The P.A.

A weekly address from Patrick Adams,
President of St. Louis Community Credit Union

There’s A Price To Pay For Regulation

On June 24th, 2013, posted in: Uncategorized by

I went all warm & fuzzy on you last week because of the whole Father’s Day thing. Well, this week I’m back to being my usual acerbic self. Stuff bothers me from time to time (read most days) and I just have to talk it out.

In the past, I’ve used this forum as a means by which to vent on the over-regulation in society. It’s pervasive and gaining ground. My argument has remained consistent throughout: regulation usually equates to cost, which in turn, almost always ends up in the price of a product – which means that you and I pay for it. Those costs adversely affect our overall standard of living, i.e. It’s a takeaway. Now, I’m fussy.

There’s a guy out there named Clyde Wayne Crews. Never heard of him, have you? Clyde is invaluable to American society, although he seldom gets any love. See, Clyde is the guy who surveys and monitors just how much regulation is making its way into our world. Through the Competitive Enterprise Institute, Clyde – and who knows how many others – works diligently to monitor regulation in our lives. The amount of minutia heaped on us in the form of regulation is huge. So give a “big ups” to Clyde and the boys at the Institute for paying attention. Whatever the political slant, too much is too much.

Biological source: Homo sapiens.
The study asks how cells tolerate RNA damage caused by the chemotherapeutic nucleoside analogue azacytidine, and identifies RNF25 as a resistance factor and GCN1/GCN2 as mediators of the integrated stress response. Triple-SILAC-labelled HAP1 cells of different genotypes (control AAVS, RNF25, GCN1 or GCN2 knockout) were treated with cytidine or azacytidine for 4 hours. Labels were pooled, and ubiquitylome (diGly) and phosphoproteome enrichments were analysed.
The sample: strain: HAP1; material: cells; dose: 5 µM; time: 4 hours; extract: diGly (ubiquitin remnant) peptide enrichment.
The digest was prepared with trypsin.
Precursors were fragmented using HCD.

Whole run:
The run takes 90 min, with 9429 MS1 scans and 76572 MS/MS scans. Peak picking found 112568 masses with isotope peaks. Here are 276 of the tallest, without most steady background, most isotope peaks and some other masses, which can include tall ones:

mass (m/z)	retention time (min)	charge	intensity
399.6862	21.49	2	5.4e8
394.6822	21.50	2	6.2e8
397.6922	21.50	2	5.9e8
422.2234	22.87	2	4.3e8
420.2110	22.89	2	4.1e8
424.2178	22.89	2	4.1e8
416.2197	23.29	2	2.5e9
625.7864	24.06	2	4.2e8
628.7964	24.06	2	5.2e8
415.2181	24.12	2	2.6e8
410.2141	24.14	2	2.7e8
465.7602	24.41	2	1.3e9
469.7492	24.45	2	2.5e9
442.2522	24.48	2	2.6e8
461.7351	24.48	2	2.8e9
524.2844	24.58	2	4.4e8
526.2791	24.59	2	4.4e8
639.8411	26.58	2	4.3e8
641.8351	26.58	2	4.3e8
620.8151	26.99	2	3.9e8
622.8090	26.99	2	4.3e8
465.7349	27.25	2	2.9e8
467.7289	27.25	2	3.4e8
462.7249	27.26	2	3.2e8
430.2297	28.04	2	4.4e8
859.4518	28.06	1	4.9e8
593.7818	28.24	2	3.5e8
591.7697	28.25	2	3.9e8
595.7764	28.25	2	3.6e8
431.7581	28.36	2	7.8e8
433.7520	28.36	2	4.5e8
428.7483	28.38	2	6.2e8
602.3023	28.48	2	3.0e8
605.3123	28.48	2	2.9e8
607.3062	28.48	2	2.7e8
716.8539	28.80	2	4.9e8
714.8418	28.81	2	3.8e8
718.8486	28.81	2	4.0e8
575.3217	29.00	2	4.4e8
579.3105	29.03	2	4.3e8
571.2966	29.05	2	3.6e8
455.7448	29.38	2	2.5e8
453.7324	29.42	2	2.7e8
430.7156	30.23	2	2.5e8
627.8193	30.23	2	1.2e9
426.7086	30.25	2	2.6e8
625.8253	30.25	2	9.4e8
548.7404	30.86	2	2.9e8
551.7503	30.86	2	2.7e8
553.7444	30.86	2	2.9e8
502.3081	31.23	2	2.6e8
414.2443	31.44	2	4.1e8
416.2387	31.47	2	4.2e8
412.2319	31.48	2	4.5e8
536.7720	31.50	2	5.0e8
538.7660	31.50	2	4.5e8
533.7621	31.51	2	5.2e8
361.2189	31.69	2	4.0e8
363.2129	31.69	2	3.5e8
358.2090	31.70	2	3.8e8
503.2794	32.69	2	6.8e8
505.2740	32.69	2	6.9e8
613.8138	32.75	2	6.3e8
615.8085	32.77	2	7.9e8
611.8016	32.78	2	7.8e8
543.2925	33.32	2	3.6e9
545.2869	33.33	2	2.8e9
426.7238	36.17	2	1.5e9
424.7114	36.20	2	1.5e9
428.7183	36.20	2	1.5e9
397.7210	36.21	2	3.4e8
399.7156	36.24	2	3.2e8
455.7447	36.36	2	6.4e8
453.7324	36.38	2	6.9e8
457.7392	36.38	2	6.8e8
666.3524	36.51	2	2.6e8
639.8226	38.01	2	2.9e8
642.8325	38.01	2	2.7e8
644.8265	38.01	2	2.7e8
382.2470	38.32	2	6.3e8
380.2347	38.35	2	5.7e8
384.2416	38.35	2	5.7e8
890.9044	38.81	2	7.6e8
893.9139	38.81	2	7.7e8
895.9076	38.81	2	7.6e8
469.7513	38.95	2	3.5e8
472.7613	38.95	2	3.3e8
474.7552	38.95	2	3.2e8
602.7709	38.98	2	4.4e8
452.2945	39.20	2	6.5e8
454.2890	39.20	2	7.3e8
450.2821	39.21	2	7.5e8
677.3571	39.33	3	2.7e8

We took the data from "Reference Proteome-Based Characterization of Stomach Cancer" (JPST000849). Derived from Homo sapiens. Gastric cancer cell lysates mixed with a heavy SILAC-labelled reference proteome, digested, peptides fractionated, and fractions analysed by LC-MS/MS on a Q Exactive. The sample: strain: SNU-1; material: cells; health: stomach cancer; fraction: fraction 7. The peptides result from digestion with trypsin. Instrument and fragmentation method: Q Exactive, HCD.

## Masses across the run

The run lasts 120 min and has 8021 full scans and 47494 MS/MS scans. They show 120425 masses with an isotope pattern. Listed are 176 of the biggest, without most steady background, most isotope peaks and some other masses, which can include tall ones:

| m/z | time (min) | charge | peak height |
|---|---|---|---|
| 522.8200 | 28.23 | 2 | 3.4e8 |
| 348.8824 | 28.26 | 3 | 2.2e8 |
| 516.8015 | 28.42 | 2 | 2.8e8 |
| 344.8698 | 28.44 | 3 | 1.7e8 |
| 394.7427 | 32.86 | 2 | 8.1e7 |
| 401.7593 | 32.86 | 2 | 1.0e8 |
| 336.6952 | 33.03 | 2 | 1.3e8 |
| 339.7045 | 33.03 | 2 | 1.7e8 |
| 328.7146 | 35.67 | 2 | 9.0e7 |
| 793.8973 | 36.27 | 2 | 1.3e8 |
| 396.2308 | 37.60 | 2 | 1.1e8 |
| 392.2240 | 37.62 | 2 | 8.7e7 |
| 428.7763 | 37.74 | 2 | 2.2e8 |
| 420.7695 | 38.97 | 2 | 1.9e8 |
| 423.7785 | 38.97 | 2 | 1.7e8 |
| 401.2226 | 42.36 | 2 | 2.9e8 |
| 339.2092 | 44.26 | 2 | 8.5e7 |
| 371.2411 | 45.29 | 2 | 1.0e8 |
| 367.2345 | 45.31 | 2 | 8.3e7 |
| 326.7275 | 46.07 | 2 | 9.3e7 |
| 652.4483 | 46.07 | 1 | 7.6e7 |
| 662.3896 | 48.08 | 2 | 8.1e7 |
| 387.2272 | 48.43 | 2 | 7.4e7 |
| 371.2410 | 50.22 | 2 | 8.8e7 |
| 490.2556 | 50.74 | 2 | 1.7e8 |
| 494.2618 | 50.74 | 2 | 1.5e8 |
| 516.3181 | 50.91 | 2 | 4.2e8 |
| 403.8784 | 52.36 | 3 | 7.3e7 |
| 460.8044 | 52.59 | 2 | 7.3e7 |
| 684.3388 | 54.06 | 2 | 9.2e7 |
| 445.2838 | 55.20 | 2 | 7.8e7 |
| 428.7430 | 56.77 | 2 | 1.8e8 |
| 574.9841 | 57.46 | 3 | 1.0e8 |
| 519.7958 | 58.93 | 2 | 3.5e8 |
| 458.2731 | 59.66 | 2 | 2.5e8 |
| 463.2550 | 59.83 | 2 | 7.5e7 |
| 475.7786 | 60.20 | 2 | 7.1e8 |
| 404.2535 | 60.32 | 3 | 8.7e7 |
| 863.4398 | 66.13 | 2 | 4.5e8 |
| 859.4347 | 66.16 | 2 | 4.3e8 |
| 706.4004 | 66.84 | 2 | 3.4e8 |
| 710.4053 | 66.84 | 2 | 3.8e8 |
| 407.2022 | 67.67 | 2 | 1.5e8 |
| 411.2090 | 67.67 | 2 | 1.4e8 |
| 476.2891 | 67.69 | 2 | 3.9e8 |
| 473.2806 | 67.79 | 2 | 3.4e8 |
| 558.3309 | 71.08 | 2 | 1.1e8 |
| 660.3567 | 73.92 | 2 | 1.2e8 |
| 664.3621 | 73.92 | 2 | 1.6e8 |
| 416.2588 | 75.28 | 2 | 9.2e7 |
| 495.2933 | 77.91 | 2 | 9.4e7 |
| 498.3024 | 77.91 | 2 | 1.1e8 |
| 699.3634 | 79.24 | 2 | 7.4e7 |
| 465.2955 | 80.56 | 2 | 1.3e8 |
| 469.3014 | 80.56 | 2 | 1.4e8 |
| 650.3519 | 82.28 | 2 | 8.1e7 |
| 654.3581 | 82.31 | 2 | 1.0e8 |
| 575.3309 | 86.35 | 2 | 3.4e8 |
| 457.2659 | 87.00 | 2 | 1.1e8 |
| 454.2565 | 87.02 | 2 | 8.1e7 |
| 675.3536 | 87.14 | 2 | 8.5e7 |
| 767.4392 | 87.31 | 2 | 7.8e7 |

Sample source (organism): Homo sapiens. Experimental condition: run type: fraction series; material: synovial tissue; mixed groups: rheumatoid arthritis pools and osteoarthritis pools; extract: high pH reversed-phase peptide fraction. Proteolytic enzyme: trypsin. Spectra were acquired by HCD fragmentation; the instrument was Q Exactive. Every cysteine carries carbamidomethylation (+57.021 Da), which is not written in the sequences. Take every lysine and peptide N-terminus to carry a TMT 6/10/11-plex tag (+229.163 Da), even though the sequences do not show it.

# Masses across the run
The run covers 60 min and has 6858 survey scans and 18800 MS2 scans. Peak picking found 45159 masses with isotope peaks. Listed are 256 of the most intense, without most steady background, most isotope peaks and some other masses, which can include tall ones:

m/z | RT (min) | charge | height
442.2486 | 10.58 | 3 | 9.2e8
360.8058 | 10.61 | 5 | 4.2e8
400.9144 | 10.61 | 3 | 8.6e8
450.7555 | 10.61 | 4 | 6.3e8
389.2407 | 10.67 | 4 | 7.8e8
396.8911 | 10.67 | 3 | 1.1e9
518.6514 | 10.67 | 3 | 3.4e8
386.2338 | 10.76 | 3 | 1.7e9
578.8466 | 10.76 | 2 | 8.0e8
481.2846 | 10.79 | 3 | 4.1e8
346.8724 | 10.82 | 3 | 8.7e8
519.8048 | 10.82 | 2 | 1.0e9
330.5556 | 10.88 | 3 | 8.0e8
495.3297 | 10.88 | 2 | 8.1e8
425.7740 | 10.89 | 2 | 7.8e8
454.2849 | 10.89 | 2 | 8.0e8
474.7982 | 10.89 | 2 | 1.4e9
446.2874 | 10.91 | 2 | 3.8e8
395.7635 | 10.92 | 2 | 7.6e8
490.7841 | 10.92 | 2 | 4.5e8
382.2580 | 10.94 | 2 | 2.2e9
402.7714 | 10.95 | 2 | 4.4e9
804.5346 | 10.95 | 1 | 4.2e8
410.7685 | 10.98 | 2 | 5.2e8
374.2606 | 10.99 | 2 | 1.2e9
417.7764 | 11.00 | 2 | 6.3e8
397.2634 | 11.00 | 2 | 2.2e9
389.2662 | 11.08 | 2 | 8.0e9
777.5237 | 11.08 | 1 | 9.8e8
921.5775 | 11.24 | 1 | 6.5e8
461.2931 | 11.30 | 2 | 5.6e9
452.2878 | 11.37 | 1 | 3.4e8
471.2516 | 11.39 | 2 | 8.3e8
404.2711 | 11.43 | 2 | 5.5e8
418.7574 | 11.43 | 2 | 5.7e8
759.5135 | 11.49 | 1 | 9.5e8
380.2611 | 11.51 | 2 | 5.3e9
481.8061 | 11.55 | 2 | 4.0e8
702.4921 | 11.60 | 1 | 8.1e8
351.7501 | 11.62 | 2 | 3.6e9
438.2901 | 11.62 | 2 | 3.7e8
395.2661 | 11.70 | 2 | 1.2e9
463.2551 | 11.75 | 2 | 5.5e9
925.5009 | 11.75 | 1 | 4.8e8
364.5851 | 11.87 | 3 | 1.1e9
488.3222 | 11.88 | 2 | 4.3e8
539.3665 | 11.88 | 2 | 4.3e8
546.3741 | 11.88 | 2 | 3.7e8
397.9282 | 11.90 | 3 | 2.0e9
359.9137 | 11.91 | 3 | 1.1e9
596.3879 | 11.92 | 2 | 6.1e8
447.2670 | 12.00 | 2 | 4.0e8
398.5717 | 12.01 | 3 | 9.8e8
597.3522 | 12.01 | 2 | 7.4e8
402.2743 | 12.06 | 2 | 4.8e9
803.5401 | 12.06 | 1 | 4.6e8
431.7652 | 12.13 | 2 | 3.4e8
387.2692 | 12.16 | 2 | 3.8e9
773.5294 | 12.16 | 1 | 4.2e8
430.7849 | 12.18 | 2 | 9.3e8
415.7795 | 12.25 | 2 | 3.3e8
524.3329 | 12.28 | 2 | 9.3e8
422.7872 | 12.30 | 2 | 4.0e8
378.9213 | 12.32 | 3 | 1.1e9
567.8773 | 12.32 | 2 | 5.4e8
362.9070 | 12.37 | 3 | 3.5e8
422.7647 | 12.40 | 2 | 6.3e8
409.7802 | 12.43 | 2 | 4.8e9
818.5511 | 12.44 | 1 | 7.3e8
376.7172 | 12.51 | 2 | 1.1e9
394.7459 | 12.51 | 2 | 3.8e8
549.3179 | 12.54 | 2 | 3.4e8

Here’s what Clyde tells us. The 2012 Federal Register (the Bible of regulation) has 78,961 pages. That’s up 34,149 pages since 1986, and 76,341 pages since 1936. Yes, since 1936 more regulation is needed. After all, our economy is now 12 times larger. Unfortunately, the regulation (in the same period of time) has grown by a factor of 30. In the hotdog race to crazy, the score is Economy 12 and Regulation 30. Ouch!

Are you sitting down? Through multiple administrations since 1993, whether Democrat or Republican, there are 81,883 new rules for us to live by that have been set for us by 63 federal departments, agencies and commissions. And speaking of hotdog races, the Consumer Financial Protection Bureau hasn’t even gotten out of the starting blocks yet!

There appears to be no end in sight. As you are reading this document, there are 4,062 new regulations at various stages of implementation. A mere 224 of them have some economic impact. The rest of them just make us say dirty words and want to buy an island somewhere.

Want to know what regulation does in the business world? It doesn’t force us to act as much as it imposes itself on one’s actions; it doesn’t destroy, it prevents new ideas; it hinders, compromises and douses the flames of innovation; and most sadly, it forces us to figure out how much it costs and then pass it on to you the consumer.

Sure there are some regulations that are needed. But, be honest; there have to be some that can be eliminated. In the world of credit unions, I can think of a bushel basket full. Just think, if some of the regulations went away, we could pay more on your savings account, or maybe reduce fees. Which helps you more? That’s my point.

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